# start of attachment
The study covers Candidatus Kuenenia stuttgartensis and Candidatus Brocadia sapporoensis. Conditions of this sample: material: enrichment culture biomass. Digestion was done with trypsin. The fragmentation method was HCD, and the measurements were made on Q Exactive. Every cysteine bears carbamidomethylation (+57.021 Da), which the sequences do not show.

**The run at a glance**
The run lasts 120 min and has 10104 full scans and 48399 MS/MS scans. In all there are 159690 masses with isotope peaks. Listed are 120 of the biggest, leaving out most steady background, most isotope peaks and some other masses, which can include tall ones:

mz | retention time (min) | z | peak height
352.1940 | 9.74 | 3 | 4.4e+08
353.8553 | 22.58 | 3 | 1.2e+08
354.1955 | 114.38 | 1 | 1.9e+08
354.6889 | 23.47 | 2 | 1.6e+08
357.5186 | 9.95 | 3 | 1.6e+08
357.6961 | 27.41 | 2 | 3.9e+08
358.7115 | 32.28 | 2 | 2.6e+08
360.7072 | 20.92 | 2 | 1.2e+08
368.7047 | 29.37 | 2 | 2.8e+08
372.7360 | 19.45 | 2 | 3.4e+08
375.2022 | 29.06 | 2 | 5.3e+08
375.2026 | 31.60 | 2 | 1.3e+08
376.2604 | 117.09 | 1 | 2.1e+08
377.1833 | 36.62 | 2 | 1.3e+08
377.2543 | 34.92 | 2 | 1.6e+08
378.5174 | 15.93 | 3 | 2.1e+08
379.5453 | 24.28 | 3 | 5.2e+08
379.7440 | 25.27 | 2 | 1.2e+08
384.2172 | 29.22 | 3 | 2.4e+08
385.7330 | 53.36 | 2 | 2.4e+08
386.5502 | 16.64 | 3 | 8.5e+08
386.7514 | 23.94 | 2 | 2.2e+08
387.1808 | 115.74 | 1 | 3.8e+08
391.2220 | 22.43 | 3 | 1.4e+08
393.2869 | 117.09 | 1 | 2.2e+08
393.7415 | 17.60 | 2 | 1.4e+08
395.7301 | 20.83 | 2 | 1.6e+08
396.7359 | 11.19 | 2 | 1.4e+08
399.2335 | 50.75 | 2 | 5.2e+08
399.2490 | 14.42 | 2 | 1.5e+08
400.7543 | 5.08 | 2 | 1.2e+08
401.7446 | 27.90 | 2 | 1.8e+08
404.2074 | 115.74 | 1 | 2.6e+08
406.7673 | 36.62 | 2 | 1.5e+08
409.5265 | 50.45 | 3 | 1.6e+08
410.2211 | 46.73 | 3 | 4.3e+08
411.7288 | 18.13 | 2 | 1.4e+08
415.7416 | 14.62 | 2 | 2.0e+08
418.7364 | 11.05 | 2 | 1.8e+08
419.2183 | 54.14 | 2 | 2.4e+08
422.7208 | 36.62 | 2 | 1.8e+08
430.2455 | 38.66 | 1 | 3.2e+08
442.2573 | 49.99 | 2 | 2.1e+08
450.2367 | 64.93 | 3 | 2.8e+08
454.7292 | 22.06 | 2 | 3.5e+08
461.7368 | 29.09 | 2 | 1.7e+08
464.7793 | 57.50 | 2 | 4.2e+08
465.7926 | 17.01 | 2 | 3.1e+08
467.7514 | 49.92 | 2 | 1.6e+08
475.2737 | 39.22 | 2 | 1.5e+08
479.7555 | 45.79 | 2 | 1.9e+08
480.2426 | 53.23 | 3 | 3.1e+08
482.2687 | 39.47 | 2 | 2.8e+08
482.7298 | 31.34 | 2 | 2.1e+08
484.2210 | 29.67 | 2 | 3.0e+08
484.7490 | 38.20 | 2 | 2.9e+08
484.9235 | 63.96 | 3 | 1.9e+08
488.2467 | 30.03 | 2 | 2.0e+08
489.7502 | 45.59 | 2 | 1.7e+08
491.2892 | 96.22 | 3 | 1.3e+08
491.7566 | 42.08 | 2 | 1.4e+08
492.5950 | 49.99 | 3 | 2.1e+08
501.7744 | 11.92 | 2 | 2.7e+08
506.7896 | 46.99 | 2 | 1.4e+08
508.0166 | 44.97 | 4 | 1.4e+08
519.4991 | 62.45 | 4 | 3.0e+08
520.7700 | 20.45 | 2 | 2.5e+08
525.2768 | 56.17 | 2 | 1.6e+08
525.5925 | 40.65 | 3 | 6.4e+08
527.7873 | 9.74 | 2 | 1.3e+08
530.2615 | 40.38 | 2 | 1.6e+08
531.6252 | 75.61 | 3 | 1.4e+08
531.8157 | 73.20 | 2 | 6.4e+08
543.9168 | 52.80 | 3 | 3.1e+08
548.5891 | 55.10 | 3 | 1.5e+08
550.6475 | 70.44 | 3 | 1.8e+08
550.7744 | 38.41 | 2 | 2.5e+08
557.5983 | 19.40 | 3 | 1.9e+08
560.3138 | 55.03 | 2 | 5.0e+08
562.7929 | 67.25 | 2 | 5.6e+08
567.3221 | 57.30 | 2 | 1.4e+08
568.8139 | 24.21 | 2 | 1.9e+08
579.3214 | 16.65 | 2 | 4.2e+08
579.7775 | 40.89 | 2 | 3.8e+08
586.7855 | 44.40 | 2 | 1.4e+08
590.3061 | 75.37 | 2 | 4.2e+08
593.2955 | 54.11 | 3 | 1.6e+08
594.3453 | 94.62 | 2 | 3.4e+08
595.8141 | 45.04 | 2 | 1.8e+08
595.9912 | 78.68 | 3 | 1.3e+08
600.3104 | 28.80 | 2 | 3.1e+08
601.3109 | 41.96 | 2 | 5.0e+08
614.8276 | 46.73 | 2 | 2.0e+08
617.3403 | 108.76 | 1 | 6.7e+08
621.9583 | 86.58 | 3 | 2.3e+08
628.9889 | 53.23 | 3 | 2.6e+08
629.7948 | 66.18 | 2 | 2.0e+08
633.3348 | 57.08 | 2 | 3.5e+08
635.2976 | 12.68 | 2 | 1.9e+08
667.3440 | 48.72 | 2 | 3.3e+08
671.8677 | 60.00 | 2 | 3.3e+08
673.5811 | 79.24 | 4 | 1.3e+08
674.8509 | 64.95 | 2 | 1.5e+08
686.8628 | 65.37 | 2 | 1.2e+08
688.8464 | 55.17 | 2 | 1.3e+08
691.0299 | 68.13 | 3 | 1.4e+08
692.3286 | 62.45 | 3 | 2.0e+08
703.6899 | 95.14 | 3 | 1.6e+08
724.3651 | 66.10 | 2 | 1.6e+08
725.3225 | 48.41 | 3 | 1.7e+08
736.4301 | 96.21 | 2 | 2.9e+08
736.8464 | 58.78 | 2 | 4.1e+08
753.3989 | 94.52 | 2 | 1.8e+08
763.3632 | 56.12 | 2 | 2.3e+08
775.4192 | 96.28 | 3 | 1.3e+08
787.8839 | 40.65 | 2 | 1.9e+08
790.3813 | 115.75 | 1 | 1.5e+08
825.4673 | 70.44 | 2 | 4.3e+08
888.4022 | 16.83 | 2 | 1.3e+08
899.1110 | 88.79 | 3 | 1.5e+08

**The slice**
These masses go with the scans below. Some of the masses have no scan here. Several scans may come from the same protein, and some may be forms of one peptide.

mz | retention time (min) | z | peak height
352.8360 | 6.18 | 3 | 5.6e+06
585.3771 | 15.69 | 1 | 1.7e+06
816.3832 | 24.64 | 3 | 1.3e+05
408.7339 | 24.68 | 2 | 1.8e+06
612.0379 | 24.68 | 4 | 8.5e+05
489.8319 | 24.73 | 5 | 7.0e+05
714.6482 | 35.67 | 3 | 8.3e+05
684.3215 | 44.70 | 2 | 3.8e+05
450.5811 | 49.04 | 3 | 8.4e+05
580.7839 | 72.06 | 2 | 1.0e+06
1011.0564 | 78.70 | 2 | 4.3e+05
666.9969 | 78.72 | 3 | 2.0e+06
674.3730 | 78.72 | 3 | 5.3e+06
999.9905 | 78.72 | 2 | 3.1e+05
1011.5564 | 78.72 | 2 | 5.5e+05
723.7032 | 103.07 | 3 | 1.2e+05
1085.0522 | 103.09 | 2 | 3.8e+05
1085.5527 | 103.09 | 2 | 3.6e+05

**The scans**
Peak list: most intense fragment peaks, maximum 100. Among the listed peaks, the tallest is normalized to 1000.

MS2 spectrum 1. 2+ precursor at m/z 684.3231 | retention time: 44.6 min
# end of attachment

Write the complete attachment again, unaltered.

The study covers Candidatus Kuenenia stuttgartensis and Candidatus Brocadia sapporoensis. Conditions of this sample: material: enrichment culture biomass. Digestion was done with trypsin. The fragmentation method was HCD, and the measurements were made on Q Exactive. Every cysteine bears carbamidomethylation (+57.021 Da), which the sequences do not show.

**The run at a glance**
The run lasts 120 min and has 10104 full scans and 48399 MS/MS scans. In all there are 159690 masses with isotope peaks. Listed are 120 of the biggest, leaving out most steady background, most isotope peaks and some other masses, which can include tall ones:

mz | retention time (min) | z | peak height
352.1940 | 9.74 | 3 | 4.4e+08
353.8553 | 22.58 | 3 | 1.2e+08
354.1955 | 114.38 | 1 | 1.9e+08
354.6889 | 23.47 | 2 | 1.6e+08
357.5186 | 9.95 | 3 | 1.6e+08
357.6961 | 27.41 | 2 | 3.9e+08
358.7115 | 32.28 | 2 | 2.6e+08
360.7072 | 20.92 | 2 | 1.2e+08
368.7047 | 29.37 | 2 | 2.8e+08
372.7360 | 19.45 | 2 | 3.4e+08
375.2022 | 29.06 | 2 | 5.3e+08
375.2026 | 31.60 | 2 | 1.3e+08
376.2604 | 117.09 | 1 | 2.1e+08
377.1833 | 36.62 | 2 | 1.3e+08
377.2543 | 34.92 | 2 | 1.6e+08
378.5174 | 15.93 | 3 | 2.1e+08
379.5453 | 24.28 | 3 | 5.2e+08
379.7440 | 25.27 | 2 | 1.2e+08
384.2172 | 29.22 | 3 | 2.4e+08
385.7330 | 53.36 | 2 | 2.4e+08
386.5502 | 16.64 | 3 | 8.5e+08
386.7514 | 23.94 | 2 | 2.2e+08
387.1808 | 115.74 | 1 | 3.8e+08
391.2220 | 22.43 | 3 | 1.4e+08
393.2869 | 117.09 | 1 | 2.2e+08
393.7415 | 17.60 | 2 | 1.4e+08
395.7301 | 20.83 | 2 | 1.6e+08
396.7359 | 11.19 | 2 | 1.4e+08
399.2335 | 50.75 | 2 | 5.2e+08
399.2490 | 14.42 | 2 | 1.5e+08
400.7543 | 5.08 | 2 | 1.2e+08
401.7446 | 27.90 | 2 | 1.8e+08
404.2074 | 115.74 | 1 | 2.6e+08
406.7673 | 36.62 | 2 | 1.5e+08
409.5265 | 50.45 | 3 | 1.6e+08
410.2211 | 46.73 | 3 | 4.3e+08
411.7288 | 18.13 | 2 | 1.4e+08
415.7416 | 14.62 | 2 | 2.0e+08
418.7364 | 11.05 | 2 | 1.8e+08
419.2183 | 54.14 | 2 | 2.4e+08
422.7208 | 36.62 | 2 | 1.8e+08
430.2455 | 38.66 | 1 | 3.2e+08
442.2573 | 49.99 | 2 | 2.1e+08
450.2367 | 64.93 | 3 | 2.8e+08
454.7292 | 22.06 | 2 | 3.5e+08
461.7368 | 29.09 | 2 | 1.7e+08
464.7793 | 57.50 | 2 | 4.2e+08
465.7926 | 17.01 | 2 | 3.1e+08
467.7514 | 49.92 | 2 | 1.6e+08
475.2737 | 39.22 | 2 | 1.5e+08
479.7555 | 45.79 | 2 | 1.9e+08
480.2426 | 53.23 | 3 | 3.1e+08
482.2687 | 39.47 | 2 | 2.8e+08
482.7298 | 31.34 | 2 | 2.1e+08
484.2210 | 29.67 | 2 | 3.0e+08
484.7490 | 38.20 | 2 | 2.9e+08
484.9235 | 63.96 | 3 | 1.9e+08
488.2467 | 30.03 | 2 | 2.0e+08
489.7502 | 45.59 | 2 | 1.7e+08
491.2892 | 96.22 | 3 | 1.3e+08
491.7566 | 42.08 | 2 | 1.4e+08
492.5950 | 49.99 | 3 | 2.1e+08
501.7744 | 11.92 | 2 | 2.7e+08
506.7896 | 46.99 | 2 | 1.4e+08
508.0166 | 44.97 | 4 | 1.4e+08
519.4991 | 62.45 | 4 | 3.0e+08
520.7700 | 20.45 | 2 | 2.5e+08
525.2768 | 56.17 | 2 | 1.6e+08
525.5925 | 40.65 | 3 | 6.4e+08
527.7873 | 9.74 | 2 | 1.3e+08
530.2615 | 40.38 | 2 | 1.6e+08
531.6252 | 75.61 | 3 | 1.4e+08
531.8157 | 73.20 | 2 | 6.4e+08
543.9168 | 52.80 | 3 | 3.1e+08
548.5891 | 55.10 | 3 | 1.5e+08
550.6475 | 70.44 | 3 | 1.8e+08
550.7744 | 38.41 | 2 | 2.5e+08
557.5983 | 19.40 | 3 | 1.9e+08
560.3138 | 55.03 | 2 | 5.0e+08
562.7929 | 67.25 | 2 | 5.6e+08
567.3221 | 57.30 | 2 | 1.4e+08
568.8139 | 24.21 | 2 | 1.9e+08
579.3214 | 16.65 | 2 | 4.2e+08
579.7775 | 40.89 | 2 | 3.8e+08
586.7855 | 44.40 | 2 | 1.4e+08
590.3061 | 75.37 | 2 | 4.2e+08
593.2955 | 54.11 | 3 | 1.6e+08
594.3453 | 94.62 | 2 | 3.4e+08
595.8141 | 45.04 | 2 | 1.8e+08
595.9912 | 78.68 | 3 | 1.3e+08
600.3104 | 28.80 | 2 | 3.1e+08
601.3109 | 41.96 | 2 | 5.0e+08
614.8276 | 46.73 | 2 | 2.0e+08
617.3403 | 108.76 | 1 | 6.7e+08
621.9583 | 86.58 | 3 | 2.3e+08
628.9889 | 53.23 | 3 | 2.6e+08
629.7948 | 66.18 | 2 | 2.0e+08
633.3348 | 57.08 | 2 | 3.5e+08
635.2976 | 12.68 | 2 | 1.9e+08
667.3440 | 48.72 | 2 | 3.3e+08
671.8677 | 60.00 | 2 | 3.3e+08
673.5811 | 79.24 | 4 | 1.3e+08
674.8509 | 64.95 | 2 | 1.5e+08
686.8628 | 65.37 | 2 | 1.2e+08
688.8464 | 55.17 | 2 | 1.3e+08
691.0299 | 68.13 | 3 | 1.4e+08
692.3286 | 62.45 | 3 | 2.0e+08
703.6899 | 95.14 | 3 | 1.6e+08
724.3651 | 66.10 | 2 | 1.6e+08
725.3225 | 48.41 | 3 | 1.7e+08
736.4301 | 96.21 | 2 | 2.9e+08
736.8464 | 58.78 | 2 | 4.1e+08
753.3989 | 94.52 | 2 | 1.8e+08
763.3632 | 56.12 | 2 | 2.3e+08
775.4192 | 96.28 | 3 | 1.3e+08
787.8839 | 40.65 | 2 | 1.9e+08
790.3813 | 115.75 | 1 | 1.5e+08
825.4673 | 70.44 | 2 | 4.3e+08
888.4022 | 16.83 | 2 | 1.3e+08
899.1110 | 88.79 | 3 | 1.5e+08

**The slice**
These masses go with the scans below. Some of the masses have no scan here. Several scans may come from the same protein, and some may be forms of one peptide.

mz | retention time (min) | z | peak height
352.8360 | 6.18 | 3 | 5.6e+06
585.3771 | 15.69 | 1 | 1.7e+06
816.3832 | 24.64 | 3 | 1.3e+05
408.7339 | 24.68 | 2 | 1.8e+06
612.0379 | 24.68 | 4 | 8.5e+05
489.8319 | 24.73 | 5 | 7.0e+05
714.6482 | 35.67 | 3 | 8.3e+05
684.3215 | 44.70 | 2 | 3.8e+05
450.5811 | 49.04 | 3 | 8.4e+05
580.7839 | 72.06 | 2 | 1.0e+06
1011.0564 | 78.70 | 2 | 4.3e+05
666.9969 | 78.72 | 3 | 2.0e+06
674.3730 | 78.72 | 3 | 5.3e+06
999.9905 | 78.72 | 2 | 3.1e+05
1011.5564 | 78.72 | 2 | 5.5e+05
723.7032 | 103.07 | 3 | 1.2e+05
1085.0522 | 103.09 | 2 | 3.8e+05
1085.5527 | 103.09 | 2 | 3.6e+05

**The scans**
Peak list: most intense fragment peaks, maximum 100. Among the listed peaks, the tallest is normalized to 1000.

MS2 spectrum 1. 2+ precursor at m/z 684.3231 | retention time: 44.6 min